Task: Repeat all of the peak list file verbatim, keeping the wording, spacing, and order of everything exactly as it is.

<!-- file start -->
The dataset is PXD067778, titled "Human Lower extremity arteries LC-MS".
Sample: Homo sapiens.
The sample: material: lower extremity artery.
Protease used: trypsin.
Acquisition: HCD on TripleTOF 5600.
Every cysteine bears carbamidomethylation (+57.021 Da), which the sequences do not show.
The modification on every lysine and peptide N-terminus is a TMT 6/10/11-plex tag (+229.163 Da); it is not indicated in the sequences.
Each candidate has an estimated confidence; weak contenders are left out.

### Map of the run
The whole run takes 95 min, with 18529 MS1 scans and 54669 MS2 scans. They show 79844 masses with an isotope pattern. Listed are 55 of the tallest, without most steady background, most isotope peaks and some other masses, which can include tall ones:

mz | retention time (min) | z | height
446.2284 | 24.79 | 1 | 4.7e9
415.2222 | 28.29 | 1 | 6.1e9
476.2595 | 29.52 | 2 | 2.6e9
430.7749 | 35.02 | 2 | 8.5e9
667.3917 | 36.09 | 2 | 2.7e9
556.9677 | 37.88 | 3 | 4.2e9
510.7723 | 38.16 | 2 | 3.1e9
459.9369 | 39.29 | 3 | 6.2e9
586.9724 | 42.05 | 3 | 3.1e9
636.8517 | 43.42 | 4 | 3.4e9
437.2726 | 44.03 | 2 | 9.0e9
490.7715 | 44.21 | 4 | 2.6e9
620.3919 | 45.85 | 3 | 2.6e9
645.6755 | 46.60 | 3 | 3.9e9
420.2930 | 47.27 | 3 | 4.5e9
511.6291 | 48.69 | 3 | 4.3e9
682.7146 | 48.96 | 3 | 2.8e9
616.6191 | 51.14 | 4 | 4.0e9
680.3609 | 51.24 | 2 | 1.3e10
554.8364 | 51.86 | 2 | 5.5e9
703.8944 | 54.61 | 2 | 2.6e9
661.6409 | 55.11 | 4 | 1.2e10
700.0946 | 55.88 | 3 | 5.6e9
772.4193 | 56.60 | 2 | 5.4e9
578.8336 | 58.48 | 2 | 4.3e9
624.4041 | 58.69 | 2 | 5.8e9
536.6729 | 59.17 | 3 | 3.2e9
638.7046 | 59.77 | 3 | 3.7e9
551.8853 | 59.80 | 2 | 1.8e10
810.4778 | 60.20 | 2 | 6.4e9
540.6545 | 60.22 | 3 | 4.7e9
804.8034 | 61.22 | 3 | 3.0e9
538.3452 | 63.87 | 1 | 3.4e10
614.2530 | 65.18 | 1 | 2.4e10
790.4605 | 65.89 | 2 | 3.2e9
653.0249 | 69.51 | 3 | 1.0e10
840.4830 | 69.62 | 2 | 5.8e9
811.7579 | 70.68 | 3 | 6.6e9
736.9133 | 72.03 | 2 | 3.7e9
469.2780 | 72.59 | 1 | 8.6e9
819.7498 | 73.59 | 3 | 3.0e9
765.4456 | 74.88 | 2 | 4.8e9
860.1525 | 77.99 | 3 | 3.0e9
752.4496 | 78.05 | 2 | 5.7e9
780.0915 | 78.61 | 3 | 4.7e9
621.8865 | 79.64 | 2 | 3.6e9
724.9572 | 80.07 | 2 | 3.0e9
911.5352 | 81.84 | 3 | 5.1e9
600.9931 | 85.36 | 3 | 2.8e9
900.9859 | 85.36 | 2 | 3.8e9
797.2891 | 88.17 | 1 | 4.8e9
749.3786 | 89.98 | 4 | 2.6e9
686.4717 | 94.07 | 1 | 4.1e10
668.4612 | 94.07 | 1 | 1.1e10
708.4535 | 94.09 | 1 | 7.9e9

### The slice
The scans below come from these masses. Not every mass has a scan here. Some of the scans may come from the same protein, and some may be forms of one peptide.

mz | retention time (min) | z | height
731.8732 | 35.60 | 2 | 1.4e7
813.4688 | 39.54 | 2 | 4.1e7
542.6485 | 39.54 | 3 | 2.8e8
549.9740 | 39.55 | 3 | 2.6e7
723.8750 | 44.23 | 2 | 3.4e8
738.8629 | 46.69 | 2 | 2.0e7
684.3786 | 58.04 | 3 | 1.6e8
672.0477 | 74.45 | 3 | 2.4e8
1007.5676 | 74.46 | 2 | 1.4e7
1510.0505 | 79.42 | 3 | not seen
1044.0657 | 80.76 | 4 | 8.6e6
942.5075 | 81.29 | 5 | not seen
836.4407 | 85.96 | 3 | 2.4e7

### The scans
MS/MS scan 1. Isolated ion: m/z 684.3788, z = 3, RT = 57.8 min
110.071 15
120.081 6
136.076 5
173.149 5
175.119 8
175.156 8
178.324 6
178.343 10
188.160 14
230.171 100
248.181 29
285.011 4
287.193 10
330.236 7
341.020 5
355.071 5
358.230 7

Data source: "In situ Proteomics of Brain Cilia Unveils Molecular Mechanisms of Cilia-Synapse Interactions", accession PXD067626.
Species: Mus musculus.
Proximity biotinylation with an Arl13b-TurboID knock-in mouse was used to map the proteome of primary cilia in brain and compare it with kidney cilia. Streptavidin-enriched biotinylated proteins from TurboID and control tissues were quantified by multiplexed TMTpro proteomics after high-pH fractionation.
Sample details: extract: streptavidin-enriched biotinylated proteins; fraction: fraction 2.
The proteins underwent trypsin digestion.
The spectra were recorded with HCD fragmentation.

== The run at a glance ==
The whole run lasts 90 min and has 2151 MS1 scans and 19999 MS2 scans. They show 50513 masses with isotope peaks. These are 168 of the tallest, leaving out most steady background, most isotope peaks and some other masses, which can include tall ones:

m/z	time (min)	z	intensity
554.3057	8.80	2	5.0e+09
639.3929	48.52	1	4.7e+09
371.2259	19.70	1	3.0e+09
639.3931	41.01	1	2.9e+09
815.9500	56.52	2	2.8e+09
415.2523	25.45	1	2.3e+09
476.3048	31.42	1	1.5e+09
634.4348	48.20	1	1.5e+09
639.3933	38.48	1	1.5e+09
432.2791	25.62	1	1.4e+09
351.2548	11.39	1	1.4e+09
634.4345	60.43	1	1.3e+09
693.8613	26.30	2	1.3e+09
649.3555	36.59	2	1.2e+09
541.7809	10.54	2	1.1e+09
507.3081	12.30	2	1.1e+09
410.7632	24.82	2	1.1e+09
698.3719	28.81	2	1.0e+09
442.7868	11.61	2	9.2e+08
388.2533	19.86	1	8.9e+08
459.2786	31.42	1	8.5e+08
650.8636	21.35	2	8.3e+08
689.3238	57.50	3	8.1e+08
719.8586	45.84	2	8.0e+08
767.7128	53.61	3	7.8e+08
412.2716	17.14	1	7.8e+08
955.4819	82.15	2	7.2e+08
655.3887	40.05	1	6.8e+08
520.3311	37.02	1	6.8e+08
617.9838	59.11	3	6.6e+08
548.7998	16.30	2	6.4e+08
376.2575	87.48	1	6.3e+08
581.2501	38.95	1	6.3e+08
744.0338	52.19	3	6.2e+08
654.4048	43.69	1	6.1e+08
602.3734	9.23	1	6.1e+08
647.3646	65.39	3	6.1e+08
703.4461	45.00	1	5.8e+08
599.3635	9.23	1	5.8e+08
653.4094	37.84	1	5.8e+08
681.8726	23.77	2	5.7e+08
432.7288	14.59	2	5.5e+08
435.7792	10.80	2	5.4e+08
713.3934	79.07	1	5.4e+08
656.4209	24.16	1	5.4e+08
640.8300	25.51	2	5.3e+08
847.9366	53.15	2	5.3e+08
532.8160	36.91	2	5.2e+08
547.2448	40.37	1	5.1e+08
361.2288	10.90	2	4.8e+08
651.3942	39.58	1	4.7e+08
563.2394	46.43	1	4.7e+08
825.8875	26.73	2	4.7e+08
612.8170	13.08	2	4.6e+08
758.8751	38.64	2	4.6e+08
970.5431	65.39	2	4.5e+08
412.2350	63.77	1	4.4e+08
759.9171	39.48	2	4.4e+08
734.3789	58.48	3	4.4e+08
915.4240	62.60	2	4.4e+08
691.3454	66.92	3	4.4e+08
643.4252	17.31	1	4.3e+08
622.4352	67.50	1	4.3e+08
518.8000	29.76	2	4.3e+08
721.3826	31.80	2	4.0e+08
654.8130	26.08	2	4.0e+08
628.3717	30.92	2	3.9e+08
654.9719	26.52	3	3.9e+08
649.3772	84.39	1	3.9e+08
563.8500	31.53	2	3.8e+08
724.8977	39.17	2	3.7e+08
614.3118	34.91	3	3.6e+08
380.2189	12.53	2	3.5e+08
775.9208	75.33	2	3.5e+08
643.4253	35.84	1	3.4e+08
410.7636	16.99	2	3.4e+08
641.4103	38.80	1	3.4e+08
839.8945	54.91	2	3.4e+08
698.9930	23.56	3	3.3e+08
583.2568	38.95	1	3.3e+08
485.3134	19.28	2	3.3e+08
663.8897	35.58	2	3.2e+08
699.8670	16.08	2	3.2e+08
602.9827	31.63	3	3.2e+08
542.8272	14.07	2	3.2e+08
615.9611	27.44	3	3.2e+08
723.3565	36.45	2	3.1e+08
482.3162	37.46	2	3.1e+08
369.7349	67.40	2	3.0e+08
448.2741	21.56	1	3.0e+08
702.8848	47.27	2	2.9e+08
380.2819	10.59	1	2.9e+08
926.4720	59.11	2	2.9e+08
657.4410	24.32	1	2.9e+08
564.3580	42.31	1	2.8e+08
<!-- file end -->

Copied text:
The dataset is PXD067778, titled "Human Lower extremity arteries LC-MS".
Sample: Homo sapiens.
The sample: material: lower extremity artery.
Protease used: trypsin.
Acquisition: HCD on TripleTOF 5600.
Every cysteine bears carbamidomethylation (+57.021 Da), which the sequences do not show.
The modification on every lysine and peptide N-terminus is a TMT 6/10/11-plex tag (+229.163 Da); it is not indicated in the sequences.
Each candidate has an estimated confidence; weak contenders are left out.

### Map of the run
The whole run takes 95 min, with 18529 MS1 scans and 54669 MS2 scans. They show 79844 masses with an isotope pattern. Listed are 55 of the tallest, without most steady background, most isotope peaks and some other masses, which can include tall ones:

mz | retention time (min) | z | height
446.2284 | 24.79 | 1 | 4.7e9
415.2222 | 28.29 | 1 | 6.1e9
476.2595 | 29.52 | 2 | 2.6e9
430.7749 | 35.02 | 2 | 8.5e9
667.3917 | 36.09 | 2 | 2.7e9
556.9677 | 37.88 | 3 | 4.2e9
510.7723 | 38.16 | 2 | 3.1e9
459.9369 | 39.29 | 3 | 6.2e9
586.9724 | 42.05 | 3 | 3.1e9
636.8517 | 43.42 | 4 | 3.4e9
437.2726 | 44.03 | 2 | 9.0e9
490.7715 | 44.21 | 4 | 2.6e9
620.3919 | 45.85 | 3 | 2.6e9
645.6755 | 46.60 | 3 | 3.9e9
420.2930 | 47.27 | 3 | 4.5e9
511.6291 | 48.69 | 3 | 4.3e9
682.7146 | 48.96 | 3 | 2.8e9
616.6191 | 51.14 | 4 | 4.0e9
680.3609 | 51.24 | 2 | 1.3e10
554.8364 | 51.86 | 2 | 5.5e9
703.8944 | 54.61 | 2 | 2.6e9
661.6409 | 55.11 | 4 | 1.2e10
700.0946 | 55.88 | 3 | 5.6e9
772.4193 | 56.60 | 2 | 5.4e9
578.8336 | 58.48 | 2 | 4.3e9
624.4041 | 58.69 | 2 | 5.8e9
536.6729 | 59.17 | 3 | 3.2e9
638.7046 | 59.77 | 3 | 3.7e9
551.8853 | 59.80 | 2 | 1.8e10
810.4778 | 60.20 | 2 | 6.4e9
540.6545 | 60.22 | 3 | 4.7e9
804.8034 | 61.22 | 3 | 3.0e9
538.3452 | 63.87 | 1 | 3.4e10
614.2530 | 65.18 | 1 | 2.4e10
790.4605 | 65.89 | 2 | 3.2e9
653.0249 | 69.51 | 3 | 1.0e10
840.4830 | 69.62 | 2 | 5.8e9
811.7579 | 70.68 | 3 | 6.6e9
736.9133 | 72.03 | 2 | 3.7e9
469.2780 | 72.59 | 1 | 8.6e9
819.7498 | 73.59 | 3 | 3.0e9
765.4456 | 74.88 | 2 | 4.8e9
860.1525 | 77.99 | 3 | 3.0e9
752.4496 | 78.05 | 2 | 5.7e9
780.0915 | 78.61 | 3 | 4.7e9
621.8865 | 79.64 | 2 | 3.6e9
724.9572 | 80.07 | 2 | 3.0e9
911.5352 | 81.84 | 3 | 5.1e9
600.9931 | 85.36 | 3 | 2.8e9
900.9859 | 85.36 | 2 | 3.8e9
797.2891 | 88.17 | 1 | 4.8e9
749.3786 | 89.98 | 4 | 2.6e9
686.4717 | 94.07 | 1 | 4.1e10
668.4612 | 94.07 | 1 | 1.1e10
708.4535 | 94.09 | 1 | 7.9e9

### The slice
The scans below come from these masses. Not every mass has a scan here. Some of the scans may come from the same protein, and some may be forms of one peptide.

mz | retention time (min) | z | height
731.8732 | 35.60 | 2 | 1.4e7
813.4688 | 39.54 | 2 | 4.1e7
542.6485 | 39.54 | 3 | 2.8e8
549.9740 | 39.55 | 3 | 2.6e7
723.8750 | 44.23 | 2 | 3.4e8
738.8629 | 46.69 | 2 | 2.0e7
684.3786 | 58.04 | 3 | 1.6e8
672.0477 | 74.45 | 3 | 2.4e8
1007.5676 | 74.46 | 2 | 1.4e7
1510.0505 | 79.42 | 3 | not seen
1044.0657 | 80.76 | 4 | 8.6e6
942.5075 | 81.29 | 5 | not seen
836.4407 | 85.96 | 3 | 2.4e7

### The scans
MS/MS scan 1. Isolated ion: m/z 684.3788, z = 3, RT = 57.8 min
110.071 15
120.081 6
136.076 5
173.149 5
175.119 8
175.156 8
178.324 6
178.343 10
188.160 14
230.171 100
248.181 29
285.011 4
287.193 10
330.236 7
341.020 5
355.071 5
358.230 7

Data source: "In situ Proteomics of Brain Cilia Unveils Molecular Mechanisms of Cilia-Synapse Interactions", accession PXD067626.
Species: Mus musculus.
Proximity biotinylation with an Arl13b-TurboID knock-in mouse was used to map the proteome of primary cilia in brain and compare it with kidney cilia. Streptavidin-enriched biotinylated proteins from TurboID and control tissues were quantified by multiplexed TMTpro proteomics after high-pH fractionation.
Sample details: extract: streptavidin-enriched biotinylated proteins; fraction: fraction 2.
The proteins underwent trypsin digestion.
The spectra were recorded with HCD fragmentation.

== The run at a glance ==
The whole run lasts 90 min and has 2151 MS1 scans and 19999 MS2 scans. They show 50513 masses with isotope peaks. These are 168 of the tallest, leaving out most steady background, most isotope peaks and some other masses, which can include tall ones:

m/z	time (min)	z	intensity
554.3057	8.80	2	5.0e+09
639.3929	48.52	1	4.7e+09
371.2259	19.70	1	3.0e+09
639.3931	41.01	1	2.9e+09
815.9500	56.52	2	2.8e+09
415.2523	25.45	1	2.3e+09
476.3048	31.42	1	1.5e+09
634.4348	48.20	1	1.5e+09
639.3933	38.48	1	1.5e+09
432.2791	25.62	1	1.4e+09
351.2548	11.39	1	1.4e+09
634.4345	60.43	1	1.3e+09
693.8613	26.30	2	1.3e+09
649.3555	36.59	2	1.2e+09
541.7809	10.54	2	1.1e+09
507.3081	12.30	2	1.1e+09
410.7632	24.82	2	1.1e+09
698.3719	28.81	2	1.0e+09
442.7868	11.61	2	9.2e+08
388.2533	19.86	1	8.9e+08
459.2786	31.42	1	8.5e+08
650.8636	21.35	2	8.3e+08
689.3238	57.50	3	8.1e+08
719.8586	45.84	2	8.0e+08
767.7128	53.61	3	7.8e+08
412.2716	17.14	1	7.8e+08
955.4819	82.15	2	7.2e+08
655.3887	40.05	1	6.8e+08
520.3311	37.02	1	6.8e+08
617.9838	59.11	3	6.6e+08
548.7998	16.30	2	6.4e+08
376.2575	87.48	1	6.3e+08
581.2501	38.95	1	6.3e+08
744.0338	52.19	3	6.2e+08
654.4048	43.69	1	6.1e+08
602.3734	9.23	1	6.1e+08
647.3646	65.39	3	6.1e+08
703.4461	45.00	1	5.8e+08
599.3635	9.23	1	5.8e+08
653.4094	37.84	1	5.8e+08
681.8726	23.77	2	5.7e+08
432.7288	14.59	2	5.5e+08
435.7792	10.80	2	5.4e+08
713.3934	79.07	1	5.4e+08
656.4209	24.16	1	5.4e+08
640.8300	25.51	2	5.3e+08
847.9366	53.15	2	5.3e+08
532.8160	36.91	2	5.2e+08
547.2448	40.37	1	5.1e+08
361.2288	10.90	2	4.8e+08
651.3942	39.58	1	4.7e+08
563.2394	46.43	1	4.7e+08
825.8875	26.73	2	4.7e+08
612.8170	13.08	2	4.6e+08
758.8751	38.64	2	4.6e+08
970.5431	65.39	2	4.5e+08
412.2350	63.77	1	4.4e+08
759.9171	39.48	2	4.4e+08
734.3789	58.48	3	4.4e+08
915.4240	62.60	2	4.4e+08
691.3454	66.92	3	4.4e+08
643.4252	17.31	1	4.3e+08
622.4352	67.50	1	4.3e+08
518.8000	29.76	2	4.3e+08
721.3826	31.80	2	4.0e+08
654.8130	26.08	2	4.0e+08
628.3717	30.92	2	3.9e+08
654.9719	26.52	3	3.9e+08
649.3772	84.39	1	3.9e+08
563.8500	31.53	2	3.8e+08
724.8977	39.17	2	3.7e+08
614.3118	34.91	3	3.6e+08
380.2189	12.53	2	3.5e+08
775.9208	75.33	2	3.5e+08
643.4253	35.84	1	3.4e+08
410.7636	16.99	2	3.4e+08
641.4103	38.80	1	3.4e+08
839.8945	54.91	2	3.4e+08
698.9930	23.56	3	3.3e+08
583.2568	38.95	1	3.3e+08
485.3134	19.28	2	3.3e+08
663.8897	35.58	2	3.2e+08
699.8670	16.08	2	3.2e+08
602.9827	31.63	3	3.2e+08
542.8272	14.07	2	3.2e+08
615.9611	27.44	3	3.2e+08
723.3565	36.45	2	3.1e+08
482.3162	37.46	2	3.1e+08
369.7349	67.40	2	3.0e+08
448.2741	21.56	1	3.0e+08
702.8848	47.27	2	2.9e+08
380.2819	10.59	1	2.9e+08
926.4720	59.11	2	2.9e+08
657.4410	24.32	1	2.9e+08
564.3580	42.31	1	2.8e+08